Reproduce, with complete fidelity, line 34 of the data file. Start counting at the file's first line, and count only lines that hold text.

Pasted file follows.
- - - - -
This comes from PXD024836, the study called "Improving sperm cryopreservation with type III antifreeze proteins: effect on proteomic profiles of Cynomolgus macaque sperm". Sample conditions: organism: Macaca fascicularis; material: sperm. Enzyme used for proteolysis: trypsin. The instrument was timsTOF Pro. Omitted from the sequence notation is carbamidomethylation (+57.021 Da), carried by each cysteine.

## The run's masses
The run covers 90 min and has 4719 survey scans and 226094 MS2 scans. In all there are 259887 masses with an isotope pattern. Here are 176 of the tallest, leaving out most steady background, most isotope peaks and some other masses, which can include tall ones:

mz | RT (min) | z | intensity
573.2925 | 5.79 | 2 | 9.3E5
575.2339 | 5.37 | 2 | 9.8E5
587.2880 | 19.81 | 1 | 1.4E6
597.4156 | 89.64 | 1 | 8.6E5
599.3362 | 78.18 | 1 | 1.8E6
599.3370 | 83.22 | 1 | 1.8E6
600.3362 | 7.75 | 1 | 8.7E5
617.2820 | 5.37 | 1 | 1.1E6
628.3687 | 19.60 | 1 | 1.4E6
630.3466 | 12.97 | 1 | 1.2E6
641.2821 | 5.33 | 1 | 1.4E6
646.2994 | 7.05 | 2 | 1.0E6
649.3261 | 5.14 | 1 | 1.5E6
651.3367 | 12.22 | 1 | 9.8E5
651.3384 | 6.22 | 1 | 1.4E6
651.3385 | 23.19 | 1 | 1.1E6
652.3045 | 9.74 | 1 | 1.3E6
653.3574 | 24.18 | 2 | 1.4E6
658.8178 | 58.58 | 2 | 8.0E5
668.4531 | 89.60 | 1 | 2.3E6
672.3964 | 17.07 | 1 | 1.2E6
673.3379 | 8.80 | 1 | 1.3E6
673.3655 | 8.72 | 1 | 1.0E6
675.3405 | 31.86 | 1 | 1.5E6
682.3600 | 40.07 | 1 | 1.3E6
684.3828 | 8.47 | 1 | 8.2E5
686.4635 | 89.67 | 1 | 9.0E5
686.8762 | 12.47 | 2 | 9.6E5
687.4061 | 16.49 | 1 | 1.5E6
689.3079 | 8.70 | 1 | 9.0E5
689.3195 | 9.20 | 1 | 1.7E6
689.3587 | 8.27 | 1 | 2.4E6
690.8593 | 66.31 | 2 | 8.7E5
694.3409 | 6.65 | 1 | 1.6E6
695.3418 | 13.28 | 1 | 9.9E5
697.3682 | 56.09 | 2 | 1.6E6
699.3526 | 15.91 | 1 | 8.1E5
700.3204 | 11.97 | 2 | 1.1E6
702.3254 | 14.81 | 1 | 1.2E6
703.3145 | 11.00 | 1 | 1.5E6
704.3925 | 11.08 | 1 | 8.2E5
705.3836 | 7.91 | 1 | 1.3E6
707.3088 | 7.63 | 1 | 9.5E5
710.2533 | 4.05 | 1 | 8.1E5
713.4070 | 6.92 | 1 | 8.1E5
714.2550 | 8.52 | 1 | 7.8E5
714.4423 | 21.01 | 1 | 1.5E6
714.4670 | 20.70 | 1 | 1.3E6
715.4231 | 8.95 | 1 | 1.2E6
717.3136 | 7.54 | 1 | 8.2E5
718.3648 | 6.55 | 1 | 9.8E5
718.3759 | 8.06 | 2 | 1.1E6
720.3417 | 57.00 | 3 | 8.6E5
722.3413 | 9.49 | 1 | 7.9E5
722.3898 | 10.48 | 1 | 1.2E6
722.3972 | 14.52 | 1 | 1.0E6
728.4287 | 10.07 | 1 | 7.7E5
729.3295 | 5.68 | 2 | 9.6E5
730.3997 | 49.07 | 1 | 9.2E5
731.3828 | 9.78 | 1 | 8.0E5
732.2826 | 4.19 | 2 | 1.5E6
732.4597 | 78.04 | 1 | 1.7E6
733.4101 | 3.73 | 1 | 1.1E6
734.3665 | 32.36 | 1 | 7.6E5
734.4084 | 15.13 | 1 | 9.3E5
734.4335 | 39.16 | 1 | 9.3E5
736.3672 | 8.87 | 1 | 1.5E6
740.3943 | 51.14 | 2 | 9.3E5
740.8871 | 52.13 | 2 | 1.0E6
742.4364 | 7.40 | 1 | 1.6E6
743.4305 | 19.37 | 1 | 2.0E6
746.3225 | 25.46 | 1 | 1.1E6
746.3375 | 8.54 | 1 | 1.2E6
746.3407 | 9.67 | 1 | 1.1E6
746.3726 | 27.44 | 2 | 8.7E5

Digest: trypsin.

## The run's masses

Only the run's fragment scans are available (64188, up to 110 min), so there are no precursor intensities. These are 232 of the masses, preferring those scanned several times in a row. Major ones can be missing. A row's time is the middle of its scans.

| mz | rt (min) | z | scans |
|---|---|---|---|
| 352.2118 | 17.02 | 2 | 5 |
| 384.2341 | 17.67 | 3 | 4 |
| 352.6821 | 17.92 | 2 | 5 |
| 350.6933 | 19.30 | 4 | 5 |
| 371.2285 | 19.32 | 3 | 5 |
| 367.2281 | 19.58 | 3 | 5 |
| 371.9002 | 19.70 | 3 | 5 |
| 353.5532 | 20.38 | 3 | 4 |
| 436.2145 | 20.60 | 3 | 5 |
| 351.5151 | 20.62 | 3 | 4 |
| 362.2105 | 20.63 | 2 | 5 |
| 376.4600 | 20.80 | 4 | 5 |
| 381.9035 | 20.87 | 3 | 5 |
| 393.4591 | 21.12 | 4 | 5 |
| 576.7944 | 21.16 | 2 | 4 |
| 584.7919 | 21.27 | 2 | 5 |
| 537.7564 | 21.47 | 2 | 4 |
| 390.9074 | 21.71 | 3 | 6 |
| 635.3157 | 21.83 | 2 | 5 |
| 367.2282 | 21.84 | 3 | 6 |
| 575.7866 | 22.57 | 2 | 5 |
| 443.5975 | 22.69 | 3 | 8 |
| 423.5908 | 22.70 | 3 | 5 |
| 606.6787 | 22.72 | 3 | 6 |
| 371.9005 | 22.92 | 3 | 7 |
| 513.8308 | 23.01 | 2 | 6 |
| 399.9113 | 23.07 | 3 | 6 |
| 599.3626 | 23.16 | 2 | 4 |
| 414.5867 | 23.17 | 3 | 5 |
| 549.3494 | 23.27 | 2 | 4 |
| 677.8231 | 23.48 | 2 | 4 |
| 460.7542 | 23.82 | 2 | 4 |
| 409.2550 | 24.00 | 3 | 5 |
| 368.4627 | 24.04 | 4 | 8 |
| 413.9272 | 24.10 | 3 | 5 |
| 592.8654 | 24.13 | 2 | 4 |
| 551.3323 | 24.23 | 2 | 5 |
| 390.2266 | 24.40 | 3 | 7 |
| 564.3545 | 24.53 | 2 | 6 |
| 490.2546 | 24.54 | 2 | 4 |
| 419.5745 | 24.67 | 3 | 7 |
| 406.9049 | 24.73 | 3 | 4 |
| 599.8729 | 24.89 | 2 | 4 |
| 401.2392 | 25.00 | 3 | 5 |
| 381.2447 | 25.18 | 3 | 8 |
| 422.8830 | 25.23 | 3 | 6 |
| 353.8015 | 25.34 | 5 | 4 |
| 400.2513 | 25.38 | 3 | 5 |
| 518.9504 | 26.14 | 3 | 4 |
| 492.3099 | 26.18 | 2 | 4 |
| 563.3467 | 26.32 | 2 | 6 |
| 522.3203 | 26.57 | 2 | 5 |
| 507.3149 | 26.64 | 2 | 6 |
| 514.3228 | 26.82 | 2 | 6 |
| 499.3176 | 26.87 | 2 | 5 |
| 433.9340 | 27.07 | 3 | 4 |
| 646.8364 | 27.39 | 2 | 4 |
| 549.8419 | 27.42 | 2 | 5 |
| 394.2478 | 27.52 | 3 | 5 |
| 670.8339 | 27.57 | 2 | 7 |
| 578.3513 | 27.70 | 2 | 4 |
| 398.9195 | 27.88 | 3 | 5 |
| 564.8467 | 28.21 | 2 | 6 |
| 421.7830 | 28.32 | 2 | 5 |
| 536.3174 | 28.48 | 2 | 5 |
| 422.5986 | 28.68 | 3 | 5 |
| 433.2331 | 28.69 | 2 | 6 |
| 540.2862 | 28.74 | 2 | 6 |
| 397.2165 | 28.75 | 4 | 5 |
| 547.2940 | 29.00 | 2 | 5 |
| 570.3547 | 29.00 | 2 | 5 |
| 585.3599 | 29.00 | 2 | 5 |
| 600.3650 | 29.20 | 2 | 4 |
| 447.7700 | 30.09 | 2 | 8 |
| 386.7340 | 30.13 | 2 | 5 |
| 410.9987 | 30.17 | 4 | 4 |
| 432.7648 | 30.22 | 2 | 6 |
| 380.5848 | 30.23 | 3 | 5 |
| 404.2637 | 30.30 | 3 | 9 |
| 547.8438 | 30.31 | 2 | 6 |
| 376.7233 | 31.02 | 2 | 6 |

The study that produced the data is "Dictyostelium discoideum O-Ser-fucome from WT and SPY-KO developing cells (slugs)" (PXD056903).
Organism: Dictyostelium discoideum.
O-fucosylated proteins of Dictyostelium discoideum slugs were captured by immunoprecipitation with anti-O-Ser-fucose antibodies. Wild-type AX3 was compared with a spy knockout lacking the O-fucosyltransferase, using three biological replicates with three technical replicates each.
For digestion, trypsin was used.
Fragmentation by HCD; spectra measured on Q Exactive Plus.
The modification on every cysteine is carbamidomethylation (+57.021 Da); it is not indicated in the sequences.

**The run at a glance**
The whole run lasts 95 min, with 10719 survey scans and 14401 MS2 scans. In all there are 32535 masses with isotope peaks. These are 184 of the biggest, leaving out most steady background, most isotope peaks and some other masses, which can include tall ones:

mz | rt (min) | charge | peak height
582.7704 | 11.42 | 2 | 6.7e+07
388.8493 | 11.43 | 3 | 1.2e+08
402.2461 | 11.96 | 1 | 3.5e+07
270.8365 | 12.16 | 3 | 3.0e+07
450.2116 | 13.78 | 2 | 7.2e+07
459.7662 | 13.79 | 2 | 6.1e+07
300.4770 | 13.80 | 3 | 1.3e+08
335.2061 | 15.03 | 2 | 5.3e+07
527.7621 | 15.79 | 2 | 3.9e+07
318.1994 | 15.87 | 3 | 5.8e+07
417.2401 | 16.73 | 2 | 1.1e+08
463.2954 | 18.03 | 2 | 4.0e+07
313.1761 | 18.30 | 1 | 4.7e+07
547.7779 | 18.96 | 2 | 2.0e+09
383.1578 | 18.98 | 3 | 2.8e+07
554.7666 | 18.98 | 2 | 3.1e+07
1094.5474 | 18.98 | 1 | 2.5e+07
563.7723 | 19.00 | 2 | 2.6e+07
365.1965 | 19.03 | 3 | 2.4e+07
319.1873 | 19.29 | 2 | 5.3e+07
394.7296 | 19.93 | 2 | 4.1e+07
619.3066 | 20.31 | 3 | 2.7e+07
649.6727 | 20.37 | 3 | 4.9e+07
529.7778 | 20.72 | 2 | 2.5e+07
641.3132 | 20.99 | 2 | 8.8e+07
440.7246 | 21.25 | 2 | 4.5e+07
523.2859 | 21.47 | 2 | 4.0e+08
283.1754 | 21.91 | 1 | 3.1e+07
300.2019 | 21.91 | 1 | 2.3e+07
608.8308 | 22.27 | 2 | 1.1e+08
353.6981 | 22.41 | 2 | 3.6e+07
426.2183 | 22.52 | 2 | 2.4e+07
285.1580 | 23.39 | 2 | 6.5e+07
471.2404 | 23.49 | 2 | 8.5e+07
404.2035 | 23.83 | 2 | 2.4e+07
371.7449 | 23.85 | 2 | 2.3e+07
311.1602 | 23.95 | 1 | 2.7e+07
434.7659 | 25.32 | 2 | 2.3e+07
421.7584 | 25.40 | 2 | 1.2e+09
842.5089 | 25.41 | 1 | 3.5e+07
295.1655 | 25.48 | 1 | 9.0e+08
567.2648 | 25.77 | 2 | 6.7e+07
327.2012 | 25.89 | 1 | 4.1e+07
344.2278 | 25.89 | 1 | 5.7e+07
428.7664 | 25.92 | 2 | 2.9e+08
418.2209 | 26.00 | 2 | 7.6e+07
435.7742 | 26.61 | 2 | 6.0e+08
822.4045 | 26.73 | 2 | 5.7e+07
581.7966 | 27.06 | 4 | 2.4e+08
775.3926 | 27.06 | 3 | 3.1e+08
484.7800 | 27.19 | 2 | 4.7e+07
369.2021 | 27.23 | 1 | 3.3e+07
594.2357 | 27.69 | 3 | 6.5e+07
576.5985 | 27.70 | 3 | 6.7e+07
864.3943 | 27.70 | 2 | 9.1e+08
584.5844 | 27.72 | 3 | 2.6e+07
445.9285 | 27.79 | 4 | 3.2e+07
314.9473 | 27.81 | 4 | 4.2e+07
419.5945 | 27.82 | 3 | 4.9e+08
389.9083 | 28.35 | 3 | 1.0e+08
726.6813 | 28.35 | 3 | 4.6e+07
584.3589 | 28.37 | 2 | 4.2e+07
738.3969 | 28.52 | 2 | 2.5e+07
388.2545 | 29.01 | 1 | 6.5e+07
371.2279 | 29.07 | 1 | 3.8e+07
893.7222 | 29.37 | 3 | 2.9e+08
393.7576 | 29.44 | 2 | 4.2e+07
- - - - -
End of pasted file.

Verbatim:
689.3079 | 8.70 | 1 | 9.0E5